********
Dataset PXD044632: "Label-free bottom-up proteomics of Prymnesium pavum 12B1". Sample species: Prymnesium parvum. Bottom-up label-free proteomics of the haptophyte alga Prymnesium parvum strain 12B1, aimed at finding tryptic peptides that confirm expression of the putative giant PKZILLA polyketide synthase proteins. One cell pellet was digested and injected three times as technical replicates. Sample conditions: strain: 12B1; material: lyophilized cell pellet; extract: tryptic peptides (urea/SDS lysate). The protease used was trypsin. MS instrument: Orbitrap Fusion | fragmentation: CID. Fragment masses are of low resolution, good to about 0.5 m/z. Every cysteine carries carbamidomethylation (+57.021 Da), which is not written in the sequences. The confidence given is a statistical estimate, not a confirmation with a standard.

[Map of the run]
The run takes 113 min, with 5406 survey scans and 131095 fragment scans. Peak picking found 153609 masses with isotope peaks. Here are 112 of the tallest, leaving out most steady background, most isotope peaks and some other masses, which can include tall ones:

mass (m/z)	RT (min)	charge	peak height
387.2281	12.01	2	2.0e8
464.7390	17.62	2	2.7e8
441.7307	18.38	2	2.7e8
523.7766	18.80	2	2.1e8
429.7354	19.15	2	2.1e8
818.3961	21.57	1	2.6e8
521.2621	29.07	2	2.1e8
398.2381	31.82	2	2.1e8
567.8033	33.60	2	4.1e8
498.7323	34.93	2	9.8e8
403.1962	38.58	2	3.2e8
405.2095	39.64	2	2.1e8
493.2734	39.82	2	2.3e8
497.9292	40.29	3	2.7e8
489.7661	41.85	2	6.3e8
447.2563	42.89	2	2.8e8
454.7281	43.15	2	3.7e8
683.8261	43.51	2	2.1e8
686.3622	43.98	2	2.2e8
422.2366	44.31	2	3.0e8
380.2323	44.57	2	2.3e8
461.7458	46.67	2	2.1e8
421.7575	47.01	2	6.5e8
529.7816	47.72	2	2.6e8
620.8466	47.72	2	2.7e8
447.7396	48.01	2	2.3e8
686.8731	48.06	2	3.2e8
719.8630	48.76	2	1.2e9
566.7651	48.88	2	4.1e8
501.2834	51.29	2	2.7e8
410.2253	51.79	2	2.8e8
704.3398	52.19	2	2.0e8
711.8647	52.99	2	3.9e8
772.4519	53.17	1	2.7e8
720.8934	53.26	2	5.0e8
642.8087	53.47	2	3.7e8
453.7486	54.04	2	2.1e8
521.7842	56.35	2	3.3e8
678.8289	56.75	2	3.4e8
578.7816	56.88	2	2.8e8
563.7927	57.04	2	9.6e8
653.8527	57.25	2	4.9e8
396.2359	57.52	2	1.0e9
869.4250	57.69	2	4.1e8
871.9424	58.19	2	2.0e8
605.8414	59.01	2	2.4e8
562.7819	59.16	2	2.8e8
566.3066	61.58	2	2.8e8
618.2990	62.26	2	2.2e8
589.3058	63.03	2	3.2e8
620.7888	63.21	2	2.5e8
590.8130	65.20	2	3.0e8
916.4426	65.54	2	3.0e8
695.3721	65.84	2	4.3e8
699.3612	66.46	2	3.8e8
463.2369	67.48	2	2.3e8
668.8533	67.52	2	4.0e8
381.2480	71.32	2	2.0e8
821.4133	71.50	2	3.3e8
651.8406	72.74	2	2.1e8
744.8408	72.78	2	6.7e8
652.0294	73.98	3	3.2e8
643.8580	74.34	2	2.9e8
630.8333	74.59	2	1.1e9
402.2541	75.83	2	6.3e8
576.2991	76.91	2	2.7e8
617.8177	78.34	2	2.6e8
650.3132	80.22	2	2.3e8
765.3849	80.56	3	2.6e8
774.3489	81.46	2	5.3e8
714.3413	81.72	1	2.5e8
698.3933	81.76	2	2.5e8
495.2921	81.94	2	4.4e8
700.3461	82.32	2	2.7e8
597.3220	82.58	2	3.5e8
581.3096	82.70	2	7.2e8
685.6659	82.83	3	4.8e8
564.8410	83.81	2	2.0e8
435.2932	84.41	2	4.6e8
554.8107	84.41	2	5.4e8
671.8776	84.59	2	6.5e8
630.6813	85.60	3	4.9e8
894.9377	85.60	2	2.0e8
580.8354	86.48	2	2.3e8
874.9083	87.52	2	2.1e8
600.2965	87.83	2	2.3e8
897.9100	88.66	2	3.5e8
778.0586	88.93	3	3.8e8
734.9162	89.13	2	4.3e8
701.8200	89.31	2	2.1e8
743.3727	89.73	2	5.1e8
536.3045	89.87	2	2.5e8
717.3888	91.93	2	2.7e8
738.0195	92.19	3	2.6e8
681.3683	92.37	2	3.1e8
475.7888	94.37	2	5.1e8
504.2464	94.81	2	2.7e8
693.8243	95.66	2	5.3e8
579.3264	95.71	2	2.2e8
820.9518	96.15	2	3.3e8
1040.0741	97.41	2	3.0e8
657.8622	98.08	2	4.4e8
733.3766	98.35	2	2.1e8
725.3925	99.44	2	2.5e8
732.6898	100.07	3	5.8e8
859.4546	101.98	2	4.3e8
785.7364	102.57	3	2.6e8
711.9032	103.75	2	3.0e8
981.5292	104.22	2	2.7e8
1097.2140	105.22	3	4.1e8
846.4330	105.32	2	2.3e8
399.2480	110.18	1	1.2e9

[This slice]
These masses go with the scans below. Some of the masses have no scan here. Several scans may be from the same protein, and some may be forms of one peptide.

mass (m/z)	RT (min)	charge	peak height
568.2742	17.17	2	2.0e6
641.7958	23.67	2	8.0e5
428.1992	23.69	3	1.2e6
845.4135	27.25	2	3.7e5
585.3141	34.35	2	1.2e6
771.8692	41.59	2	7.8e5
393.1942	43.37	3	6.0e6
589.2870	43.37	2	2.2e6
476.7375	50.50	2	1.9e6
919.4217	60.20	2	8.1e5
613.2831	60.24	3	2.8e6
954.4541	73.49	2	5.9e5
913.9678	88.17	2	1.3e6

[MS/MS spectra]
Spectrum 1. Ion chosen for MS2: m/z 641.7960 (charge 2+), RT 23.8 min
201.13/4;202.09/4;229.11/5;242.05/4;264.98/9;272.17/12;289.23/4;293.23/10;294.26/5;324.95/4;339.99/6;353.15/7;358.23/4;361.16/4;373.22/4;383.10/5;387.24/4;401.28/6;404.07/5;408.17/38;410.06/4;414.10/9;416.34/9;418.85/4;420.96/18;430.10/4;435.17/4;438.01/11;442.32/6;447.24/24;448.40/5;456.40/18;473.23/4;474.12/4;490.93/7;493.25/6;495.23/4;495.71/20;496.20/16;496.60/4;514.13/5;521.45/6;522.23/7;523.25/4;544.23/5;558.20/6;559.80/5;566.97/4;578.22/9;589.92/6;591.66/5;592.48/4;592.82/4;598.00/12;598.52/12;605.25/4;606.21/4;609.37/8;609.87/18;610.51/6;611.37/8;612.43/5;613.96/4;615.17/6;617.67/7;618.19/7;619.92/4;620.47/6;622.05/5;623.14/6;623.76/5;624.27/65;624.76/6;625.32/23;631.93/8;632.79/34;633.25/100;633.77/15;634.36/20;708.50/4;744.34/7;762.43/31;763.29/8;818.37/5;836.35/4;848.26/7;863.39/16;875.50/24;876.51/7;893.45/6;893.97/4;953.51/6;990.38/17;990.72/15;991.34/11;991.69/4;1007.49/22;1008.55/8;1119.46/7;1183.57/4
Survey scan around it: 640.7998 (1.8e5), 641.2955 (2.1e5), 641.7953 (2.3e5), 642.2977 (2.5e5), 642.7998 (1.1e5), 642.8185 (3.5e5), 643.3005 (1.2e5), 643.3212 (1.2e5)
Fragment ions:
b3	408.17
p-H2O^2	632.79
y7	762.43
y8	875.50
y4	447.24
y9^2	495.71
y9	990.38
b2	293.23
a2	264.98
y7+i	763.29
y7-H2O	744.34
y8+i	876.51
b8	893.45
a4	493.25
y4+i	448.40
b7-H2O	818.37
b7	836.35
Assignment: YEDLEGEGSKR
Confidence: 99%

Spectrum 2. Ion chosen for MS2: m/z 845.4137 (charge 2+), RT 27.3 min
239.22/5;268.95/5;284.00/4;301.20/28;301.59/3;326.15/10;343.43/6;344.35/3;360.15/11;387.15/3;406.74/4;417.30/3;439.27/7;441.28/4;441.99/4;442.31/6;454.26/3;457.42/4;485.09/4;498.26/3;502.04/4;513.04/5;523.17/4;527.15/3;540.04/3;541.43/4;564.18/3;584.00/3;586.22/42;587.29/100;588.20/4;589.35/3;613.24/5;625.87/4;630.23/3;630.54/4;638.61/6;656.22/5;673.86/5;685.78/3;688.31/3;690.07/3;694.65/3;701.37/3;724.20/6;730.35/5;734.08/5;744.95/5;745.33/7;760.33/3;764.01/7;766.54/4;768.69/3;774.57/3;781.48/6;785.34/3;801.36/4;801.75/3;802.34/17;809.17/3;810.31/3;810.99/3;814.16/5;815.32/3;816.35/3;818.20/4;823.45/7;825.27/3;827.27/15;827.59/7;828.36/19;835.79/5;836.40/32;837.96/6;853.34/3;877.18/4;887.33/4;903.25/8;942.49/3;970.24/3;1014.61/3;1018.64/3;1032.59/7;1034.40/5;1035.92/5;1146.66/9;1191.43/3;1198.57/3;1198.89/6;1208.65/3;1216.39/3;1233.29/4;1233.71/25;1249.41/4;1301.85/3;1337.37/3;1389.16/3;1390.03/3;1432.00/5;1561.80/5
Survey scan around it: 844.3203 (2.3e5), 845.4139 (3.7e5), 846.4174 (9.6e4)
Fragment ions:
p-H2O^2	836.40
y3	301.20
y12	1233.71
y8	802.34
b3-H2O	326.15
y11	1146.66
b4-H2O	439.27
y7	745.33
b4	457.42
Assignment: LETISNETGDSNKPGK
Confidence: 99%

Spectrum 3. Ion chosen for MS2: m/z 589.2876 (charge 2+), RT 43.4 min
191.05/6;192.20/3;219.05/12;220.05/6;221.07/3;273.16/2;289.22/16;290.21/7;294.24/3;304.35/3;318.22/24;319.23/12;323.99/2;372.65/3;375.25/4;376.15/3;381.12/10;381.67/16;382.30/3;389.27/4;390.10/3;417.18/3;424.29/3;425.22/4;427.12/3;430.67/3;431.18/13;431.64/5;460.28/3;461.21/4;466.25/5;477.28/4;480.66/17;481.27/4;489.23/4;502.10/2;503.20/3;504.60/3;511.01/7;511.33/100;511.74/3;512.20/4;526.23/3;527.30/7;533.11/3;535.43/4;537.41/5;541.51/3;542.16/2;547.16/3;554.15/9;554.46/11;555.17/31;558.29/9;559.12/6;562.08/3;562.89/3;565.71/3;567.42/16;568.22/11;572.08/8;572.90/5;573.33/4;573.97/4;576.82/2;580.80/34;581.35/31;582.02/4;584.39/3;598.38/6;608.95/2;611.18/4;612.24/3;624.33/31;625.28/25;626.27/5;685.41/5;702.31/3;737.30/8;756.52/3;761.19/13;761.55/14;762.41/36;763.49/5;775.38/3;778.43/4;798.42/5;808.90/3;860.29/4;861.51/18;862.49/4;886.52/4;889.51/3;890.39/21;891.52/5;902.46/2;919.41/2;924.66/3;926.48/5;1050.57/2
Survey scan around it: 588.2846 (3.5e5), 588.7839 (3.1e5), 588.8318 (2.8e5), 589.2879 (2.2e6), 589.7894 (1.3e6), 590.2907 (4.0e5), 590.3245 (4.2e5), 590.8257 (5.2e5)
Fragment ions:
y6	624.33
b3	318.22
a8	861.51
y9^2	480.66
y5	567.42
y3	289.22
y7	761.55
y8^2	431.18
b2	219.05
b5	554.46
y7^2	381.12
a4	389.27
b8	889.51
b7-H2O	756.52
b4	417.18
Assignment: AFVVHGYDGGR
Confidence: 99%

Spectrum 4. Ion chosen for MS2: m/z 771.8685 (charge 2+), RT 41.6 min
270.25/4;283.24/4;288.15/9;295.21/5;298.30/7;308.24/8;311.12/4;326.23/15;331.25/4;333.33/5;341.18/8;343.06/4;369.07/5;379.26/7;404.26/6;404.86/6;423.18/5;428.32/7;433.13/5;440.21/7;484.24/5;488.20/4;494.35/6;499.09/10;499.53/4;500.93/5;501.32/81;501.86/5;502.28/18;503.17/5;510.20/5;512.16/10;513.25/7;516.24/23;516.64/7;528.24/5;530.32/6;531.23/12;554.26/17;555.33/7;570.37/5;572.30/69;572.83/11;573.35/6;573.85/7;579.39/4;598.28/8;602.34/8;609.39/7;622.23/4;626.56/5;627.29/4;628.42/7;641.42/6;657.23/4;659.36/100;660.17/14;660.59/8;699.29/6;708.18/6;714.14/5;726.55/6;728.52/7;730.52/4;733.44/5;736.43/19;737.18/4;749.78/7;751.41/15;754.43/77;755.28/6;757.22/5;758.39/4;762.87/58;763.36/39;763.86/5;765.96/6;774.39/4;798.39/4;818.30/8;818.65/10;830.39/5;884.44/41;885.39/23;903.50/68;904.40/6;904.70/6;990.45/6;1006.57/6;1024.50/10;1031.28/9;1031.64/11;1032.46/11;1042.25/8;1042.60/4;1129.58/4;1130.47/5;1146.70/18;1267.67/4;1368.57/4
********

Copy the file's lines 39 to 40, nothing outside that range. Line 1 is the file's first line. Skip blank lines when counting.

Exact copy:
720.8934	53.26	2	5.0e8
642.8087	53.47	2	3.7e8